- In 2017, Mr. Cameron acted as consulting counsel for another law firm in a Federal litigation matter involving trade defamation, trade libel and unfair business practices by an alleged unbiased product review site who, in collusion with Mr. Cameron’s client’s competitor, set out to damage the company’s reputation by posting false reviews and false information about the alleged harmful nature of the product. The posts gathered many tens of thousands of views and comments online resulting in significant harm to the company. After an evidentiary hearing, the Court entered an injunction against the review site and competitor and required them to disclose their relationship to the public.
- In 2015, Mr. Cameron represented one of the world’s premier golf brands in pursuing counterfeit claims against various individuals and entities who were dealing in unauthorized goods bearing the world-famous trademarks. The cases resulted in the recovery of the unauthorized and counterfeit goods, and significant monetary penalties against the Defendants.
- In 2014, Mr. Cameron initiated a lawsuit on behalf of an Internet access service who provides email services and other social network offerings to children in Utah. The lawsuit alleged that a foreign company violated the Federal CAN-SPAM Act in sending thousands of adult themed emails to children in Utah without disclosing the explicit nature of the emails. After the foreign company failed to appear and defend, the Utah Federal District Court entered judgment in the amount of $4.5 million based on the number of CAN-SPAM violations that existed in the emails. Thereafter, the foreign company, together with its parent company, appeared in the action and attempted to challenge the judgment. After a three day trial, the Court upheld the judgment, and added the parent company as a judgment debtor for the total amount of the judgment.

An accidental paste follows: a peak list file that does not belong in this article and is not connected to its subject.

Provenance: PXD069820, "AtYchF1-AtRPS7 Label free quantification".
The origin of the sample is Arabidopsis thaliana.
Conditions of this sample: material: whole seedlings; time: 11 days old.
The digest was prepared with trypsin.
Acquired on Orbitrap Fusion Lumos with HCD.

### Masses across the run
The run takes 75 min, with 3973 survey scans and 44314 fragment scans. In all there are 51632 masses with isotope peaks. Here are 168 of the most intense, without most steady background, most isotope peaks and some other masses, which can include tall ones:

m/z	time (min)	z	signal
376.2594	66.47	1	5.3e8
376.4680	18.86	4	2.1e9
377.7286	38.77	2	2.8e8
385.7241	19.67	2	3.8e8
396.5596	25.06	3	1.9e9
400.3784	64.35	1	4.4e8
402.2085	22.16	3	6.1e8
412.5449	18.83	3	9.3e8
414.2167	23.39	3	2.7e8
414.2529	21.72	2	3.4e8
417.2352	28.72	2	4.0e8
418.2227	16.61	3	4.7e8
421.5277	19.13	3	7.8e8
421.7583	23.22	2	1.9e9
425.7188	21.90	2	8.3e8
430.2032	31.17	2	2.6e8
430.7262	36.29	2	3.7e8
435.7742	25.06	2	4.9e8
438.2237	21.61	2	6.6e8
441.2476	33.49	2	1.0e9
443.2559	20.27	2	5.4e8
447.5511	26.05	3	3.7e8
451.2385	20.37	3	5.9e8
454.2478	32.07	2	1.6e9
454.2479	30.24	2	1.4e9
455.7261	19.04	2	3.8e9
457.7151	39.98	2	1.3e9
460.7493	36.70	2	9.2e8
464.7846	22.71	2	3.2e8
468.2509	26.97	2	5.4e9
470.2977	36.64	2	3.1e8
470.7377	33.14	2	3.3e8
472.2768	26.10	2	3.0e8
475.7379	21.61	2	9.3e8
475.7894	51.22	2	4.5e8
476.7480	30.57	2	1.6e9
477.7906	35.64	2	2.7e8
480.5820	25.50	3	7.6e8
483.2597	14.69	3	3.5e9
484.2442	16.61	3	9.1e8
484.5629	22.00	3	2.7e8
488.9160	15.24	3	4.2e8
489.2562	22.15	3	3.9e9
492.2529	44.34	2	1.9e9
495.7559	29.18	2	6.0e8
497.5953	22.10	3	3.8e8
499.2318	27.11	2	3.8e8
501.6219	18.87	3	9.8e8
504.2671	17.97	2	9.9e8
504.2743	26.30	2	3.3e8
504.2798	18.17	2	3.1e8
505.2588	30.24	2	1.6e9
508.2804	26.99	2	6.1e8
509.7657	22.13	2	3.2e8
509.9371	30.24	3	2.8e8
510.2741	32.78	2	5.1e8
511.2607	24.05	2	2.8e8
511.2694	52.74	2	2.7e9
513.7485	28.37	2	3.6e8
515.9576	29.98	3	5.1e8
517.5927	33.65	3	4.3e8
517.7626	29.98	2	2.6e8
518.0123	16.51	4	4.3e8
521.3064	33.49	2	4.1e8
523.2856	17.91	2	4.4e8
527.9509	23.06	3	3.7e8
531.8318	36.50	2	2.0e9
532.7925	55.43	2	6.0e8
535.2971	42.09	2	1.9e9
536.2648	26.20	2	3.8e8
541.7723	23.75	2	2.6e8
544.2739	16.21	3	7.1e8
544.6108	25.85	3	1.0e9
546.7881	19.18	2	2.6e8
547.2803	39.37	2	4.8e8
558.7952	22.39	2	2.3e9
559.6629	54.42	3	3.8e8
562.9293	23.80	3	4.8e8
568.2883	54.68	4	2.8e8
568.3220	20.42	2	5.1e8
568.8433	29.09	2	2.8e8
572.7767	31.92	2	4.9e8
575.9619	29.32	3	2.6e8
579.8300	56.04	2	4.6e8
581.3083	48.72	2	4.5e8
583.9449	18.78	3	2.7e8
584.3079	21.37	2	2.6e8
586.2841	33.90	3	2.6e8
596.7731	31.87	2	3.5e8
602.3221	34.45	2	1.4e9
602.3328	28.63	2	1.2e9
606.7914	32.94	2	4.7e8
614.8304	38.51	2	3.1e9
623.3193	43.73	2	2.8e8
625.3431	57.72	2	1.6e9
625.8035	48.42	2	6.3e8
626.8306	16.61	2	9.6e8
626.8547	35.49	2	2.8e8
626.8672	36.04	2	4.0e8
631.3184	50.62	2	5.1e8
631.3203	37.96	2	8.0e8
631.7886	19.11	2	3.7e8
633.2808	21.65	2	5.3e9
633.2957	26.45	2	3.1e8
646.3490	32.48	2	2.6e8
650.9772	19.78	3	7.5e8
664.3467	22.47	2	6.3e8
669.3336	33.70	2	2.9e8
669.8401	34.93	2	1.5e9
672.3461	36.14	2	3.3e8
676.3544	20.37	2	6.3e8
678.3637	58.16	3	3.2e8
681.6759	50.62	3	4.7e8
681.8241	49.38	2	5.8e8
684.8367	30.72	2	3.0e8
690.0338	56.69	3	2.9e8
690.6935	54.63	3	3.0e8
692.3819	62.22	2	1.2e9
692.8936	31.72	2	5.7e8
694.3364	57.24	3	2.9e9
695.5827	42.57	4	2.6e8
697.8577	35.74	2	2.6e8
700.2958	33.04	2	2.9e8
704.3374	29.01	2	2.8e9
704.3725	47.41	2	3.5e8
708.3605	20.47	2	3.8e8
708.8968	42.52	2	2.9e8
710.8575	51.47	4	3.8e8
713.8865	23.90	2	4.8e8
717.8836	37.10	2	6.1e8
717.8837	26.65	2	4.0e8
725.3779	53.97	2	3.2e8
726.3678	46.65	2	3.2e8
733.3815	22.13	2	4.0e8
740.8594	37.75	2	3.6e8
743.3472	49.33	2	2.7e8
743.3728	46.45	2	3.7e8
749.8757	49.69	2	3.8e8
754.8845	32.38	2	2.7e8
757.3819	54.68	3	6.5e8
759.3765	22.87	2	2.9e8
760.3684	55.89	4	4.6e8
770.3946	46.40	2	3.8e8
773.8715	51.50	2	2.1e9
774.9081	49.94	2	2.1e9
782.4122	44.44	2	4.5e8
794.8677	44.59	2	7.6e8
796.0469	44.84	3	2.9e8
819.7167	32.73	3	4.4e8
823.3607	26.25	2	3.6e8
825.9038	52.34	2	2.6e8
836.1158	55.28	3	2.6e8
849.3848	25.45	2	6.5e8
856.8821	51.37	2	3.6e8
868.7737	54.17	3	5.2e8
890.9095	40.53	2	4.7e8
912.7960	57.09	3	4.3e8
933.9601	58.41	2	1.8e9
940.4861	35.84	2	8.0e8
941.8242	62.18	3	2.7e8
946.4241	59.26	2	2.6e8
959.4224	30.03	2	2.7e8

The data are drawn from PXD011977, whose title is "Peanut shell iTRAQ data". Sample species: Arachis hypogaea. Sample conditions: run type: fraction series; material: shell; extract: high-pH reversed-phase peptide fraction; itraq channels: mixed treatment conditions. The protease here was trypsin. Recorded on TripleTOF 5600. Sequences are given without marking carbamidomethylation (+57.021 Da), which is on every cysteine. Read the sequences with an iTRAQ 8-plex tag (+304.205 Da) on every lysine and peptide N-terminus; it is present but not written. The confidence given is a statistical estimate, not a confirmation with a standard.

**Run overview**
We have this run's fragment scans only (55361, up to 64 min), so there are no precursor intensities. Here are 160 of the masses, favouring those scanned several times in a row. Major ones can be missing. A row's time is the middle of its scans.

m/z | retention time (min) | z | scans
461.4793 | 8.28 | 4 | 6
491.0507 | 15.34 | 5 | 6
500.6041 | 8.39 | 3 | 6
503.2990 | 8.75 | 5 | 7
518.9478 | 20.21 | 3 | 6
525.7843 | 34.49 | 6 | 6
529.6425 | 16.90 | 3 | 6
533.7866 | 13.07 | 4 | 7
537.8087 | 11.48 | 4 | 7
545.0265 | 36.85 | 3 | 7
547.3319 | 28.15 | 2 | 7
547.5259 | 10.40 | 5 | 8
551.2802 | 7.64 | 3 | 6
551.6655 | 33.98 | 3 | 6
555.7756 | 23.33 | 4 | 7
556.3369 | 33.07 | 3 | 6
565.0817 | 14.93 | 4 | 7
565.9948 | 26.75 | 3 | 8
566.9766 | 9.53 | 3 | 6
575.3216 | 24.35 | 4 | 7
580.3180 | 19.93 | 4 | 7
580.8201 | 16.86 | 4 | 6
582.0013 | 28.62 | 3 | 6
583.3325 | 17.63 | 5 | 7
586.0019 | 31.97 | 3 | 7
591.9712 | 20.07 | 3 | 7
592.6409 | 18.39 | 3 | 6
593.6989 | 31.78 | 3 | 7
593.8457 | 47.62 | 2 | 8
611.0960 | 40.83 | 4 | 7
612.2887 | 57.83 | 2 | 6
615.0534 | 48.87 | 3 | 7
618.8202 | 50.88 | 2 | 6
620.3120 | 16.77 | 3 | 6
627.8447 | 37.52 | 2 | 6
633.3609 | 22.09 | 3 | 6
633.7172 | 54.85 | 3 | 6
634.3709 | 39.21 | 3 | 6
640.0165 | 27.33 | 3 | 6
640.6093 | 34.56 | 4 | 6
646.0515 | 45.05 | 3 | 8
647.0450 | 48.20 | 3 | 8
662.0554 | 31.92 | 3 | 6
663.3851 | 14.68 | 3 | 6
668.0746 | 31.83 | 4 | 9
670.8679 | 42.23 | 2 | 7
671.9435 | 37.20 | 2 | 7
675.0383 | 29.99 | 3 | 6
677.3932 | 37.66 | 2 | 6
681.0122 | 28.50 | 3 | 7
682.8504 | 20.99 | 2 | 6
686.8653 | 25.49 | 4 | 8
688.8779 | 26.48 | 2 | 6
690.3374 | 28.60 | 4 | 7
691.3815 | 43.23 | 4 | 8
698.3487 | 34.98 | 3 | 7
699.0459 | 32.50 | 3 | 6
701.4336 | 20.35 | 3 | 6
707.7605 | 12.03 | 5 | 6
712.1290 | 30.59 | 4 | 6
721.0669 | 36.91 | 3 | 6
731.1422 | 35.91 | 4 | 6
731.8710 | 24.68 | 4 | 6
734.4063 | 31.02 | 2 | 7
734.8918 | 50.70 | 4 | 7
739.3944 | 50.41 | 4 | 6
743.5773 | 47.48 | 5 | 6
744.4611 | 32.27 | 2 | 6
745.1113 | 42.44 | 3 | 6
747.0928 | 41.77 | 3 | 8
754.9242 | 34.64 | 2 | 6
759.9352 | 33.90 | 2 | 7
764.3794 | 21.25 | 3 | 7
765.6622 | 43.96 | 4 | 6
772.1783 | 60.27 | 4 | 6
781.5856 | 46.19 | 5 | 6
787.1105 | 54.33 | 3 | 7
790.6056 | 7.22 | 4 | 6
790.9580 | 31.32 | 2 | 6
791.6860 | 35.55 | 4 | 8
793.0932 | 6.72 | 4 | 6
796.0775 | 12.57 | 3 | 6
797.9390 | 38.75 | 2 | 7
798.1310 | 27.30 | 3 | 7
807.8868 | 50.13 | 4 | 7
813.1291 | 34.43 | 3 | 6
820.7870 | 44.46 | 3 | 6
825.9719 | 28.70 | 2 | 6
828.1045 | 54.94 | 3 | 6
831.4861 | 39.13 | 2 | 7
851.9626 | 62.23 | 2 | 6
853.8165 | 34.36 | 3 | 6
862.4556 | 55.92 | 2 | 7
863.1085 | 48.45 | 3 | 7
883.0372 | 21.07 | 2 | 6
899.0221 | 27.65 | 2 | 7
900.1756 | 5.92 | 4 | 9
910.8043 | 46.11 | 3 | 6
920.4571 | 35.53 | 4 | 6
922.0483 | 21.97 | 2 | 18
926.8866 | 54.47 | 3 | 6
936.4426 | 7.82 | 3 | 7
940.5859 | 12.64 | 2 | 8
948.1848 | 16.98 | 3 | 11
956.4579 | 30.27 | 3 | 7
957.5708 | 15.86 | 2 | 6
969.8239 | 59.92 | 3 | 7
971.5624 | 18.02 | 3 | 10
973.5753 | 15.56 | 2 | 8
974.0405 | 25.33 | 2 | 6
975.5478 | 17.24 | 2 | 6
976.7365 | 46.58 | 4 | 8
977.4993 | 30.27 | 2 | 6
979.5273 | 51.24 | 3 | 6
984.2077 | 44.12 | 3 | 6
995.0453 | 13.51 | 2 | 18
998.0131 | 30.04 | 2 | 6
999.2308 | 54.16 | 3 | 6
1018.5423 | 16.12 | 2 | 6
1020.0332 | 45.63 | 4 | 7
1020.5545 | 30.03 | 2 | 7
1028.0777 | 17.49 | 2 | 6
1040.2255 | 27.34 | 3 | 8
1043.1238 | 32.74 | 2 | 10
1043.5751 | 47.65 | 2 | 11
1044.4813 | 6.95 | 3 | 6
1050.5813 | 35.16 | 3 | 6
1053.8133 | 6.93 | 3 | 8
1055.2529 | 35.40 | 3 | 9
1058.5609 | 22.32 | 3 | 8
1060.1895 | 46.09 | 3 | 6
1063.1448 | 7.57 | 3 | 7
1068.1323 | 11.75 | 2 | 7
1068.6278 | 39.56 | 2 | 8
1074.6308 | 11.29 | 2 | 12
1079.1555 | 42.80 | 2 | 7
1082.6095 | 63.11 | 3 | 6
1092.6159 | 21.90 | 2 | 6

- In fall 2016, Kelly Nash and Jordan Cameron obtained a TRO in Utah’s Third District Court enforcing non-disclosure, non-compete and non-recruitment provisions of a contract, which resulted in a favorable settlement for a large contractor.
- Following an early 2015 day long evidentiary TRO and Preliminary Injunction hearing in Utah’s Fourth District Court, Kelly Nash and Jordan Cameron obtained a stipulated $500,000 judgment of breach of non-competition and trade secret misappropriation claims.
- DuFour v. Allen, Case Nos. 14-56980, 14-57009 (9th Cir., 02/22/17) (affirmed summary judgment dismissing fraud and conspiracy claims per statutes of limitation).
- Cameron, Jordan K. (2019, March). Do we really need the California Consumer Privacy Act? Utah Business. p. 93.
- The CAN-SPAM Compliance Manual, 2011
- Creating a Refuge Within the United States: Correcting the Problems of the Asylum Applicant’s Hybrid Burden of Proof, 2007 Utah L. Rev. 1171
- Harassment: Where is the Line? Corporate Counsel Spring Symposium, 2015
- Mass Email Marketing Pitfalls, Utah Cyberlaw Symposium, 2012
University of Utah, S.J. Quinney College of Law, J.D., with honors (2008)
- Staff Member, Utah Law Review
Brigham Young University, B.A. – Spanish Literature, Film & Media Arts minor (2005)
All State and Federal Courts in Utah
United States Court of Appeals for the Ninth Circuit